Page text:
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Bunked down in Rolla, curled up listening for Jesus

by davesandel on August 22nd, 2021

Twenty-first Sunday in Ordinary Time, August 22, 2021 (today’s lectionary)

Bunked down in Rolla, curled up listening for Jesus

Joshua gathered together all the tribes of Israel at Shechem.

Sound familiar? Shechem, the primary place of worship for all of Israel, soon enough became a tribal hideout for the Samaritans, and by Jesus’ time racial hatred raged between the Samaritan Shechemites and the rest of Israel. But not in the days of Joshua.

Joshua summoned all the elders, their leaders, their judges and their officers. When the leaders and all the people stood in ranks before God, Joshua spoke.

This story merits a second reading this week in the lectionary, because it’s a “be brave, be strong” story. The Lord thy God is with thee. Joshua told the people to make up their minds what they would do, now, in each other’s presence, with words spoken aloud.

Decide today whom you will serve. There are other gods, but as for me and my house, we will serve the Lord. We will serve Yahweh.

All the people joined him in his vow, although their promises didn’t last long.

Driving through north Texas, Oklahoma’s Choctaw and Creek counties, and the Ozark forests of Missouri, I listened to books. One was A Letter of Mary by Laurie King. Mary Russell and Sherlock Holmes are married, and they investigate the murder of a renegade female archaeologist who thinks she might have found a papyrus letter from a woman named Mary to her sister Judith in Magdala.

Get it? In the letter Mary called herself an “apostle of the Jesus the messiah.”

I’m not the only one who loves stories from the Bible, and the extra-biblical highways and byways are fascinating too. Mary Russell imagines herself into the Bible and into the story of her friend the archaeologist.

In these 21st century days of shallow social media and stories that focus on the strengths and weaknesses of us humans with no regard for our Source, stories from the old days hold my attention. I can walk right in and set right down, let my hair hang down and feel the dust of the desert getting up into my throat.

I will bless the Lord at all times; his praise shall be ever in my mouth. The Lord confronts the evildoers, to destroy remembrance of them from the earth. Many are the troubles of the just one, but out of them all the Lord delivers him. He watches over all his bones; not one of them shall be broken. Taste and see the goodness of the Lord.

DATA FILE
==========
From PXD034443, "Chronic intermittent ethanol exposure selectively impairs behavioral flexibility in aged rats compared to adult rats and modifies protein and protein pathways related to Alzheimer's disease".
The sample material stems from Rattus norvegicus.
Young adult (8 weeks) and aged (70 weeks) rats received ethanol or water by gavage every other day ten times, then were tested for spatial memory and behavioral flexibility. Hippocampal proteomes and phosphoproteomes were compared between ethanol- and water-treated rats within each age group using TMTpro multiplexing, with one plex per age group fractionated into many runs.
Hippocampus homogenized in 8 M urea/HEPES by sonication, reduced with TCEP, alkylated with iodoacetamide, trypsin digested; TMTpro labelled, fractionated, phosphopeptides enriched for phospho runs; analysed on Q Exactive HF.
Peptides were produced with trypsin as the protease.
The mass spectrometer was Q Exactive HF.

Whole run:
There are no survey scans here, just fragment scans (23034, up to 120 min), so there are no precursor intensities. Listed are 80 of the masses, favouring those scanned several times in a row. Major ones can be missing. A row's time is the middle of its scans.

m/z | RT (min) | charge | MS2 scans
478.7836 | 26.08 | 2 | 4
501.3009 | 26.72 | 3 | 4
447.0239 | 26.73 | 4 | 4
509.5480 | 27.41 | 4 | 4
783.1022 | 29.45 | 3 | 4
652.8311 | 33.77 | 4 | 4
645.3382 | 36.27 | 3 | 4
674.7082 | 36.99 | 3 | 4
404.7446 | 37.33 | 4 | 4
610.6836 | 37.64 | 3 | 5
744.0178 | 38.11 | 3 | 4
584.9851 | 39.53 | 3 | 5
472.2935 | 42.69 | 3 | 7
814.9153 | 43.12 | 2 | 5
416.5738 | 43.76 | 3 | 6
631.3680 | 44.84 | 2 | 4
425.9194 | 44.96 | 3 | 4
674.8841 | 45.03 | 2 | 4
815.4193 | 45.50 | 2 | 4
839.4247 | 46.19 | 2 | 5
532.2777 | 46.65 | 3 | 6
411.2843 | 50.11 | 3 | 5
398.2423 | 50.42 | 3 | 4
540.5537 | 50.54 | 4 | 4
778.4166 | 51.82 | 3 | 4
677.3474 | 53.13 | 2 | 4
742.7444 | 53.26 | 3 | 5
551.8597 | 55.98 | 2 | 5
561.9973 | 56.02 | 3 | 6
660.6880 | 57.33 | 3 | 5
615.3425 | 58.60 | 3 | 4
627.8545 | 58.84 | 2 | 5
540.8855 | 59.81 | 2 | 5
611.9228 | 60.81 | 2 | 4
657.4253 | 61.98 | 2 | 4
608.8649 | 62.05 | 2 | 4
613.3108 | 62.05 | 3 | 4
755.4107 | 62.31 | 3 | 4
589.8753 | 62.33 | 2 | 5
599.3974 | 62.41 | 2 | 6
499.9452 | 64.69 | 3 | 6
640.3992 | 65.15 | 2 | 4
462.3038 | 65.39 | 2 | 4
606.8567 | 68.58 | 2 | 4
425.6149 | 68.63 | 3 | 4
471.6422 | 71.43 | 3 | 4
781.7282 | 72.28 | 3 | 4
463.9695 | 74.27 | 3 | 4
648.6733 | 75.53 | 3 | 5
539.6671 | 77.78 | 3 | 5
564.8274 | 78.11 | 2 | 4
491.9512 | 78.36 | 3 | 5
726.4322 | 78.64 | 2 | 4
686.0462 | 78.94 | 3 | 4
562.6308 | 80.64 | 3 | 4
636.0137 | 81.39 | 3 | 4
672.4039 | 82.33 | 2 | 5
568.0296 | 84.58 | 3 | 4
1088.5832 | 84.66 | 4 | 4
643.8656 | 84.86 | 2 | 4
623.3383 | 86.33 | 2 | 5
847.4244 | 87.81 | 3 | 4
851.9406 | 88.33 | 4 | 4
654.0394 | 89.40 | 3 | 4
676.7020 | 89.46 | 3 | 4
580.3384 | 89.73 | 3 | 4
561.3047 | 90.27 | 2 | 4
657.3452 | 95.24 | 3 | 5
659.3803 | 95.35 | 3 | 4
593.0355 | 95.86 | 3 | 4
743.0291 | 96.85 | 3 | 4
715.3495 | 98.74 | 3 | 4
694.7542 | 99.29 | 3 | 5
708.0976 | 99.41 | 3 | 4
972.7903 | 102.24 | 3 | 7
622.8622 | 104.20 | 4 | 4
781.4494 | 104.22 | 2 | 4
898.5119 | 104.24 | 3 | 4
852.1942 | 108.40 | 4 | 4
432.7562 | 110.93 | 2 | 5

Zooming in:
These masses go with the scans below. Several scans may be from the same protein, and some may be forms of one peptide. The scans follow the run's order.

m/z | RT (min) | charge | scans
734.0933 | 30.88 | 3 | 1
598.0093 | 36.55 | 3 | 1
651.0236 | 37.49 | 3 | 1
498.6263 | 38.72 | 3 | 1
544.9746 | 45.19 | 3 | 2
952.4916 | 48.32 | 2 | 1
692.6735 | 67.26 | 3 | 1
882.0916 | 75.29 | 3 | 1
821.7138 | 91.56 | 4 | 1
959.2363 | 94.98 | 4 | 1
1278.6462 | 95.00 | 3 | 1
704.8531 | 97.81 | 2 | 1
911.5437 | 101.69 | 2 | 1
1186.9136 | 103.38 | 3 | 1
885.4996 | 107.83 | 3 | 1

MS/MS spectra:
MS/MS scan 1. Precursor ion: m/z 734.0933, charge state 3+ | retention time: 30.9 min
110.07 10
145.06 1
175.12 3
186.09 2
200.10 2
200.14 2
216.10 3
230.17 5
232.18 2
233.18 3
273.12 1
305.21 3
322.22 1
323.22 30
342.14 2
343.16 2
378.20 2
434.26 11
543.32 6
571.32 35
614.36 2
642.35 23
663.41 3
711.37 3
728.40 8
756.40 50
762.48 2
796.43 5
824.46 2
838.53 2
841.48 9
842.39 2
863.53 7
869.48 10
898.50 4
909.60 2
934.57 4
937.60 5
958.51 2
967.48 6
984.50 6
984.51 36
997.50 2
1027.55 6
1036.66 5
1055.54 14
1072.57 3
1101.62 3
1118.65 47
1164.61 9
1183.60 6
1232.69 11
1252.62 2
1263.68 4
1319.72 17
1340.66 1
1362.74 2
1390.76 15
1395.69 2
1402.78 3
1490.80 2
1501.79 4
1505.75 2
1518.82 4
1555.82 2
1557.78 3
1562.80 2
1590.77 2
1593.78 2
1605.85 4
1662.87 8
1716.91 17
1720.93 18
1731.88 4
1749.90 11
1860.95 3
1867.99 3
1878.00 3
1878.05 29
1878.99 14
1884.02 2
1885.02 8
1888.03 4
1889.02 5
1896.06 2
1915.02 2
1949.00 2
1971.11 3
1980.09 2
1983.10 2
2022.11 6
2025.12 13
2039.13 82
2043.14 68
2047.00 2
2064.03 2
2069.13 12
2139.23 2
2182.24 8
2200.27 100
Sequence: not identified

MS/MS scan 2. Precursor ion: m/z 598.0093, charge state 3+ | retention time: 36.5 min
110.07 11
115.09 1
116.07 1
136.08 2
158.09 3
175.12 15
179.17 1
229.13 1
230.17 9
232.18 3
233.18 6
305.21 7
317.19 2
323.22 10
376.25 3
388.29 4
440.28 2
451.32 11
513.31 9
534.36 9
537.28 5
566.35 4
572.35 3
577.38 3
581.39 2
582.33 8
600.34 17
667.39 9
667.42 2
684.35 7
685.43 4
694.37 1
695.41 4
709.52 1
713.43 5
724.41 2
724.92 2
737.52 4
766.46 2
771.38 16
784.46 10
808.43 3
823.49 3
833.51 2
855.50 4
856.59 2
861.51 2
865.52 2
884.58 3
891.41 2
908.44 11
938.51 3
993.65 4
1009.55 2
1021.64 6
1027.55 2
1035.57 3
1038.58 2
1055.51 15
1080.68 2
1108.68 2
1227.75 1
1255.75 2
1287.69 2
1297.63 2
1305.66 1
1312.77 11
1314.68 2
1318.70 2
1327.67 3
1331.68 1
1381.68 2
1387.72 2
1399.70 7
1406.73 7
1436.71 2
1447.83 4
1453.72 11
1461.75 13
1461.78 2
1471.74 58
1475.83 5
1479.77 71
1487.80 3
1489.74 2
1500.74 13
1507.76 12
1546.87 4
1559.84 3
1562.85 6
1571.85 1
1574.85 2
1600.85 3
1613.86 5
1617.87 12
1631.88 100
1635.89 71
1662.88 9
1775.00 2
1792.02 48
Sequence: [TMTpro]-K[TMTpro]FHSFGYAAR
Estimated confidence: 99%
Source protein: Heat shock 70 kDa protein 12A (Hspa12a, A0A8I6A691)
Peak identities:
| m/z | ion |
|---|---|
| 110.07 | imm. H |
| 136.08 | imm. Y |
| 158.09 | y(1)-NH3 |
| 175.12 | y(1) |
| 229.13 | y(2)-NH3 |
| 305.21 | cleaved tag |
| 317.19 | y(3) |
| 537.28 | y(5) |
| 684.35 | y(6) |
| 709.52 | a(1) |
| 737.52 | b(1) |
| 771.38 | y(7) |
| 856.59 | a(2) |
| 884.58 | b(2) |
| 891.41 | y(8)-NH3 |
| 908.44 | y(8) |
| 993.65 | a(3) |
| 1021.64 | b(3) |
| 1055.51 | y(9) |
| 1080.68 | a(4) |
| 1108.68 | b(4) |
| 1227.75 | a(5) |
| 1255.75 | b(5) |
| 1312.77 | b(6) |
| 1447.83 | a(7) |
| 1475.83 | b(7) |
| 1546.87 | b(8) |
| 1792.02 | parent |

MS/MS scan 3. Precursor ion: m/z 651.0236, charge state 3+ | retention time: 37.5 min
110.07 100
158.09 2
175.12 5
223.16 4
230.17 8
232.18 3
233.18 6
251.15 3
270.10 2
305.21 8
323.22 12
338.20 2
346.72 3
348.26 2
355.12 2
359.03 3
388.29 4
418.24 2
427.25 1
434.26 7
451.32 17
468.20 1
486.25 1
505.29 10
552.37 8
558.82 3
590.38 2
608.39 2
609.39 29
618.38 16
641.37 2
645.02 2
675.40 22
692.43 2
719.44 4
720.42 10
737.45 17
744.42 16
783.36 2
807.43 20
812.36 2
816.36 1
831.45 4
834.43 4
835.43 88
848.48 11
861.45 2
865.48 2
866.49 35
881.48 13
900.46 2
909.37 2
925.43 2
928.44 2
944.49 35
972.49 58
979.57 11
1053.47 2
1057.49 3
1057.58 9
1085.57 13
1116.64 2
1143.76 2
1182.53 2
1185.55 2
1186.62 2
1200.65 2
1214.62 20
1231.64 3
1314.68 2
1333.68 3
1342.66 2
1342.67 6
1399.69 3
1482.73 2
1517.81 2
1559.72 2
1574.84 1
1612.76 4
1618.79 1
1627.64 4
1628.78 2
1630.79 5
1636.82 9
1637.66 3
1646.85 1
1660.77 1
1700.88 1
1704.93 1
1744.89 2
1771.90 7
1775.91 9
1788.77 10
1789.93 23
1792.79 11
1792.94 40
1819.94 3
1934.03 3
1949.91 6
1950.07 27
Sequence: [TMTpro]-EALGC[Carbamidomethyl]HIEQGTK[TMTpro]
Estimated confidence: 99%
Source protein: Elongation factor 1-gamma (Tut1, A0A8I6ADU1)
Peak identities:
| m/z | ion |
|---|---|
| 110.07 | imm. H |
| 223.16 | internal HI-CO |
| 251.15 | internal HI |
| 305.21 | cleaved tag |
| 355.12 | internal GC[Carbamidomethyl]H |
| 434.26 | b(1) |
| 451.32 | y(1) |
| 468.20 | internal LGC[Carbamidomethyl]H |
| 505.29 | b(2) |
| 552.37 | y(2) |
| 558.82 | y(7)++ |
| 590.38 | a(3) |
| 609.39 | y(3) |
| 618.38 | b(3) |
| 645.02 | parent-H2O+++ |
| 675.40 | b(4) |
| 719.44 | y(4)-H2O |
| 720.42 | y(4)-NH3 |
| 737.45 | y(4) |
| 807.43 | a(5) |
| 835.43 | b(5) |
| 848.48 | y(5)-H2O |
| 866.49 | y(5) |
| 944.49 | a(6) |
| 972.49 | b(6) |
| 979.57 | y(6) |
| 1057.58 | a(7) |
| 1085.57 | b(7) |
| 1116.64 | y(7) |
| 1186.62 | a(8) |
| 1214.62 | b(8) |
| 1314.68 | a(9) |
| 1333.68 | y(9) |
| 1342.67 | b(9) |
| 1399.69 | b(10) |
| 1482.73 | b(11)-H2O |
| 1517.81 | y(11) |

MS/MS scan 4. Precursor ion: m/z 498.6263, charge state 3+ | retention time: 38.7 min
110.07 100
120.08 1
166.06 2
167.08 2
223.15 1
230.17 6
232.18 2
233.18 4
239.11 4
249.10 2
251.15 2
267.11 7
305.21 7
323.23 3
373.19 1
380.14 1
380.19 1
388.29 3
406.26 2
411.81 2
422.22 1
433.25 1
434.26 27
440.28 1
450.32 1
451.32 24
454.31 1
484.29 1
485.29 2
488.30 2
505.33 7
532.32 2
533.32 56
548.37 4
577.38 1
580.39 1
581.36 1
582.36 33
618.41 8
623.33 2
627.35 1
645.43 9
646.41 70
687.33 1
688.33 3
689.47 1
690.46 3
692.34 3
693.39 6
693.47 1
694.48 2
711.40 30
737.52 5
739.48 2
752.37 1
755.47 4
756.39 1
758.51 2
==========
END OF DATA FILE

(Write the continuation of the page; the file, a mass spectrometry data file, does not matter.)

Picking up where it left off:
In New Seeds of Contemplation Thomas Merton said that “as long as we are on earth, the love that unites us will bring us suffering by our very contact with one another, because this love is the resetting of a Body of broken bones.” I drove 700 miles and saw practically no one today. Riding a bike seven miles would be a better way to see others, begin to be with them. Going for a walk around my apartment complex and saying hello is a good way to start.

Taste and see the goodness of the Lord.

But it’s difficult to start, because I’ve become accustomed to thinking of myself as different from others. This will change, Merton says, when I “treat other men as if they were men, not to act as if I alone were a man, and every other human were an animal, or a piece of furniture.”

Brothers and sisters, be subordinate to one another out of reverence for Christ.

Like his namesake Joshua, Jesus of Nazareth, Messiah of the World, insisted that the people choose whom they would serve. Lots of them left when he did this, especially when he told them they must eat his body and drink his blood.

Jesus asked the Twelve, “Do you also want to leave?” Simon Peter answered him, “Master, to whom shall we go? You have the words of eternal life.”

I think reading, imagining, and telling good stories reminds me of my own choosing, and invites others to make their choices too. As I sleep tonight, I await with anticipation what stories will appear out of this day, and how they guide me closer to the Body of broken bones. Like Peter, I don’t plan to leave Jesus. He has the words of eternal life.

(Joshua 24, Psalm 34, Ephesians 5, John 6, John 6)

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